Sitting down for more than three hours a day may be robbing you of two years of your life. So, what do you do about it?
Do not remain seated
You may want to stand up to read this: scientists have determined that if you sit down for fewer than three hours a day, you could add up to two years to your life.
In an article published this week in the online medical journal BMJ Open, researchers Peter T Katzmarzyk and I-Min Lee came to this conclusion after reviewing data on 167,000 Americans. They noted how long the subjects spent watching television or otherwise sitting - which, for the average American adult, is 55 per cent of the time - and its effects on their life expectancy.
The authors concede their study is limited in that it relies on the subjects' own accounts of their behaviour and it "assumes that there is a causal relationship between sedentary behaviour and mortality".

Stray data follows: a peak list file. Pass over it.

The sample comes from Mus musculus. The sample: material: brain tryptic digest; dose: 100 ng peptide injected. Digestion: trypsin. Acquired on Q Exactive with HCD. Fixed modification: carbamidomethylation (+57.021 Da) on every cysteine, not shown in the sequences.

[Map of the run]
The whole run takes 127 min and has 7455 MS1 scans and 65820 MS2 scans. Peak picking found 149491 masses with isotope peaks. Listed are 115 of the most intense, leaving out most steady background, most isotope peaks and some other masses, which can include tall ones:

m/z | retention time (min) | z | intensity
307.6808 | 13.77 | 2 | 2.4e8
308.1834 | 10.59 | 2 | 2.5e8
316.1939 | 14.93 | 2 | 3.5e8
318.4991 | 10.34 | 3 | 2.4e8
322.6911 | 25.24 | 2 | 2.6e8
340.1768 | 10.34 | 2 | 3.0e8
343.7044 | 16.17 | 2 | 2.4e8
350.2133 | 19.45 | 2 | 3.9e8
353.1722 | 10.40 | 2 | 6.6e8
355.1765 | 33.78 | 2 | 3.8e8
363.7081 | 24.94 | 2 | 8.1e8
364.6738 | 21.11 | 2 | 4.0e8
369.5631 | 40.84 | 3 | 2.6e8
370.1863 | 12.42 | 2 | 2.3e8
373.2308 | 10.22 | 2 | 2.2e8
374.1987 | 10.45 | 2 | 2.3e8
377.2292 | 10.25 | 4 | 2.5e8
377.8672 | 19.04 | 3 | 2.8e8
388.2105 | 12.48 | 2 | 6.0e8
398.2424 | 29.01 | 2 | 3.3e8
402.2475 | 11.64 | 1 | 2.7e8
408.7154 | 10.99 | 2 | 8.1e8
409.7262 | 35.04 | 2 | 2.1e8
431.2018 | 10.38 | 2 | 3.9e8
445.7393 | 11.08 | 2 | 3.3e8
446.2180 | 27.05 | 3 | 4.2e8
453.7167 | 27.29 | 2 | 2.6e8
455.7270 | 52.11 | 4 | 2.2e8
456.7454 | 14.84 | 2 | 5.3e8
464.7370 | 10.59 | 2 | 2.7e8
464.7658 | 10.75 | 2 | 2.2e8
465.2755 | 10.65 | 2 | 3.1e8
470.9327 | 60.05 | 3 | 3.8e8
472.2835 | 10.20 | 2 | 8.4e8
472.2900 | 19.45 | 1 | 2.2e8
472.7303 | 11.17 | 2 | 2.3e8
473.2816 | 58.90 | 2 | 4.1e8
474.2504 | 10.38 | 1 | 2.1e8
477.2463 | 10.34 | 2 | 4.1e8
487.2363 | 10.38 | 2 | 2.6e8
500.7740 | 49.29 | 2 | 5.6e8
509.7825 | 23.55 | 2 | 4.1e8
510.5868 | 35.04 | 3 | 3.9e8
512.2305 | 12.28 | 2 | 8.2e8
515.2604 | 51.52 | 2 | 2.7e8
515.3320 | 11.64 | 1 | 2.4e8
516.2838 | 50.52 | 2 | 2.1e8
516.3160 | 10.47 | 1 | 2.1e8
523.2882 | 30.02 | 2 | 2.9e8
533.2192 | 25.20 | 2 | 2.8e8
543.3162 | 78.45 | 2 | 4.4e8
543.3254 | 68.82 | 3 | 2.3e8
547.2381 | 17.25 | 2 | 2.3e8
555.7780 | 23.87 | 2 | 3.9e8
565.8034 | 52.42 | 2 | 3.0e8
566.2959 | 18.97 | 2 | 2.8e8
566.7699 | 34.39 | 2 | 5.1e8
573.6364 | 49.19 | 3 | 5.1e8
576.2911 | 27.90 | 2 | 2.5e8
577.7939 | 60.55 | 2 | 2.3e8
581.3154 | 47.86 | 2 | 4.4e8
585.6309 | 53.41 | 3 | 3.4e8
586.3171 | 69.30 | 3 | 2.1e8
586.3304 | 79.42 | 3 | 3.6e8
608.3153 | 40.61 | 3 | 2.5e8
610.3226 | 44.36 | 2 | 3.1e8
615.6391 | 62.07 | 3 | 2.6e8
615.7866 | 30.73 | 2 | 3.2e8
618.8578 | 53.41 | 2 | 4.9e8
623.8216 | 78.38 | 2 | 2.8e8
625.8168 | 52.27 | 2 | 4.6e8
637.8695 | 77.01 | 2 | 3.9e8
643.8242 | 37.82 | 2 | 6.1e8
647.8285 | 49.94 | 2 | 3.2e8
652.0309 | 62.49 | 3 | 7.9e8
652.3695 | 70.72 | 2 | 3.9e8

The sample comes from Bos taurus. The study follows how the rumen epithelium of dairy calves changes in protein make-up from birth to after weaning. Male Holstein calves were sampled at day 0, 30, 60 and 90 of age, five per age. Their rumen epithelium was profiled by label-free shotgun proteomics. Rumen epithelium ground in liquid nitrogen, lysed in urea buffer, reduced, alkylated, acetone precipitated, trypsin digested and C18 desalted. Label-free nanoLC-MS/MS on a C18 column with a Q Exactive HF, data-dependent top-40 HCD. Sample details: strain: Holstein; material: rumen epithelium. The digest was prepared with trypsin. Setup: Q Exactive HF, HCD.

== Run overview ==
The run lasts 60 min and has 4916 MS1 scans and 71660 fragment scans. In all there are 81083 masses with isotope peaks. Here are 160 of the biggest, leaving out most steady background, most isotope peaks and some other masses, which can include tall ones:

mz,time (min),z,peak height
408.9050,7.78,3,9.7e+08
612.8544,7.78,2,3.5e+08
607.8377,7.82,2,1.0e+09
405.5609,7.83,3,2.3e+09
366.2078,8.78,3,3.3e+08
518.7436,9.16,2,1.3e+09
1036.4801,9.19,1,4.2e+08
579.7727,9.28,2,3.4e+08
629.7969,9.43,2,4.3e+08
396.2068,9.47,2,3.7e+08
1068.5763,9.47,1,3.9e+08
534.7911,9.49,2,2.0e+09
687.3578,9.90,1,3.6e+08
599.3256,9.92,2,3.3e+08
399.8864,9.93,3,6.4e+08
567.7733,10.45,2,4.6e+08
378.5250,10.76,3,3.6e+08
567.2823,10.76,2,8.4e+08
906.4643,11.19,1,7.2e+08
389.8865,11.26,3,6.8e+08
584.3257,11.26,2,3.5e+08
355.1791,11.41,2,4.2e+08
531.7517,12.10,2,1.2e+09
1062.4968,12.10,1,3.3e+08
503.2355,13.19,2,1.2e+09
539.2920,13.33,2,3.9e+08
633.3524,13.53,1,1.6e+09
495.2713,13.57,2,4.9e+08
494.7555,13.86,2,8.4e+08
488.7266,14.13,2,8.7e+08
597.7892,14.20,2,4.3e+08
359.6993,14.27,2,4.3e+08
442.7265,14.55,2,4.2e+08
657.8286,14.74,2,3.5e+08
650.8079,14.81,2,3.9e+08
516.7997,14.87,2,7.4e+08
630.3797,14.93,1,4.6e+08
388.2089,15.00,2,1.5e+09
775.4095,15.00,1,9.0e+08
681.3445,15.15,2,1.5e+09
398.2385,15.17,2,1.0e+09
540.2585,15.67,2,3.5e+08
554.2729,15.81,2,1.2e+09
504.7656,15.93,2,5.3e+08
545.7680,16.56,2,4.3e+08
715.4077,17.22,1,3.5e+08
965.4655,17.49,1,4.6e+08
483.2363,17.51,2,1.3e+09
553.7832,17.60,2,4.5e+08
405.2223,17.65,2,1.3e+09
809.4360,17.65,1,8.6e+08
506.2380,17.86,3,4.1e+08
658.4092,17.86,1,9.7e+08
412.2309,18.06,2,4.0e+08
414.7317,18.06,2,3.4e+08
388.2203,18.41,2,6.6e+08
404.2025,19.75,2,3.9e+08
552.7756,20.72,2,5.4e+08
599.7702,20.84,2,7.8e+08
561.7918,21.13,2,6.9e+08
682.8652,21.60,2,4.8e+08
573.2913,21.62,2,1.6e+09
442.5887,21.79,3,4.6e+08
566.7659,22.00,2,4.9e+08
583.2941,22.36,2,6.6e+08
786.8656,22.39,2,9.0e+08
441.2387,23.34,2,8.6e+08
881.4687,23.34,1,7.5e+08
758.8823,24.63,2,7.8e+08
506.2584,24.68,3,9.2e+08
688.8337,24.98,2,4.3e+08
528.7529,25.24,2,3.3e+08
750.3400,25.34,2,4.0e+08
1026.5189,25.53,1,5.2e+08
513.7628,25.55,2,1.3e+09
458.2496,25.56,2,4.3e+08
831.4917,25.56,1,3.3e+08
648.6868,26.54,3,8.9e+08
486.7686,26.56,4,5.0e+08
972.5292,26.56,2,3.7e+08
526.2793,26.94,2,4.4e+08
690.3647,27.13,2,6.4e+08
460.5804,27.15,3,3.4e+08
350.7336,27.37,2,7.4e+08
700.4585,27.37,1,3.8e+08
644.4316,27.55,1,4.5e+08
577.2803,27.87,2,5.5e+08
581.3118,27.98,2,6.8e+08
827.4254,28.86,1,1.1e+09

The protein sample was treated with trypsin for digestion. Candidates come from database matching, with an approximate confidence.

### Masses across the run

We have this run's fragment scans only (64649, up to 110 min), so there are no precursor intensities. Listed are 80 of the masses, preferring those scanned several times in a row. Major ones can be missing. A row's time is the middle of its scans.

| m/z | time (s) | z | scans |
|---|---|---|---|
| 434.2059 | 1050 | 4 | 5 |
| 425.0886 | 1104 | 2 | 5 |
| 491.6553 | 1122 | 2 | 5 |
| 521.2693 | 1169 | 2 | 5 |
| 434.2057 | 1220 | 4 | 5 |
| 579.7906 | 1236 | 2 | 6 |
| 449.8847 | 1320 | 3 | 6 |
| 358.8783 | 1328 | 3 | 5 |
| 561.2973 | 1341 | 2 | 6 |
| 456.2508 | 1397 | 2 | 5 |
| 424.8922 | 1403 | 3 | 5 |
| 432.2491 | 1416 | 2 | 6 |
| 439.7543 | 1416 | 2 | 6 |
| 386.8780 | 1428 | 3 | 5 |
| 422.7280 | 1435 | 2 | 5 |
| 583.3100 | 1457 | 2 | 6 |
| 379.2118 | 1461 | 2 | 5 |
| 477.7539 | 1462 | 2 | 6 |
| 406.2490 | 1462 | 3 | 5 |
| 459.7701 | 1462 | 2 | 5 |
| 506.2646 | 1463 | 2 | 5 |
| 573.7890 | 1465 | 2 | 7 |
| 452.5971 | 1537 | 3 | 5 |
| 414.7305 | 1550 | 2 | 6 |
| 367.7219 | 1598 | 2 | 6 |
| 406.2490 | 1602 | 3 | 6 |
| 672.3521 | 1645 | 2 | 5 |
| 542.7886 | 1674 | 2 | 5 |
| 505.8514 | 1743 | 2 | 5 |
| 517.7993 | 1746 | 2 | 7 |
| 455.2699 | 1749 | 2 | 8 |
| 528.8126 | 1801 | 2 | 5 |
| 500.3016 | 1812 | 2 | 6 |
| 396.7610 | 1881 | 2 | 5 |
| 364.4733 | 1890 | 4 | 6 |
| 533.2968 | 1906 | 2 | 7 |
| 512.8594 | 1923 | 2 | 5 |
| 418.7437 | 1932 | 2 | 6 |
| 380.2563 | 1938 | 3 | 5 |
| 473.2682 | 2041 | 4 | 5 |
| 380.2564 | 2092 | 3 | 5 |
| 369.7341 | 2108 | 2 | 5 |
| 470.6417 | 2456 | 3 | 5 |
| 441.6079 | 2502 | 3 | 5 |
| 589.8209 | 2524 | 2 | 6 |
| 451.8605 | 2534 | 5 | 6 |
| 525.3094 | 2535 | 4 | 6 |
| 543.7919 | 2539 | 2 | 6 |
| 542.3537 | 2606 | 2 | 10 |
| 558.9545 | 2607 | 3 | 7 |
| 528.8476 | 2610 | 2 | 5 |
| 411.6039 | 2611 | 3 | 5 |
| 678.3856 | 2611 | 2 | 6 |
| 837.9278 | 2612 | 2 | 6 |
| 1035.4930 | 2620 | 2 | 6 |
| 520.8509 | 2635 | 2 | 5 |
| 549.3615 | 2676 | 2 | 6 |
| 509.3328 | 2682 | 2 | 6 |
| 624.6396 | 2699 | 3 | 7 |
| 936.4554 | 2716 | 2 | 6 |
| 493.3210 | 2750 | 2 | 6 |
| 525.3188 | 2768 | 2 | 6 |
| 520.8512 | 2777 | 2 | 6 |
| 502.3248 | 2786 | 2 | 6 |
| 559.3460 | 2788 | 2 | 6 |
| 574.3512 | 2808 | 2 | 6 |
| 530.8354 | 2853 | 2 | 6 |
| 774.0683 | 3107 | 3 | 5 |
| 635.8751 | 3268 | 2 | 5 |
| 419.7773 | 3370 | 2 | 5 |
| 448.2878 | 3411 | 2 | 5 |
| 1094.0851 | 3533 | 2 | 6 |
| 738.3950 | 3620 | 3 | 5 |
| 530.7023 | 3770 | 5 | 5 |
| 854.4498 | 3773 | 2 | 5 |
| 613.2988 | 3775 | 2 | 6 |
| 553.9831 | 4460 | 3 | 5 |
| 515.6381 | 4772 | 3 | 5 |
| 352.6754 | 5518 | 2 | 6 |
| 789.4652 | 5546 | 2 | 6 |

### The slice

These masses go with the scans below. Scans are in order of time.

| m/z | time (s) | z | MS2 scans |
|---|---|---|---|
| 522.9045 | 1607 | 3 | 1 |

On the surface, this is bad news for those of us who spend our working days in front of computer screens and then turn into couch potatoes at night. However, it's not like they are telling us something we didn't already know or suspect.
So what can be done about this? Well, we can only agree with the researchers that "a significant shift in behaviour" - that is, switching off the TV occasionally and going out for a walk or other physical activity - can be good for you.
Of course, you might want to sit that out until the weather improves.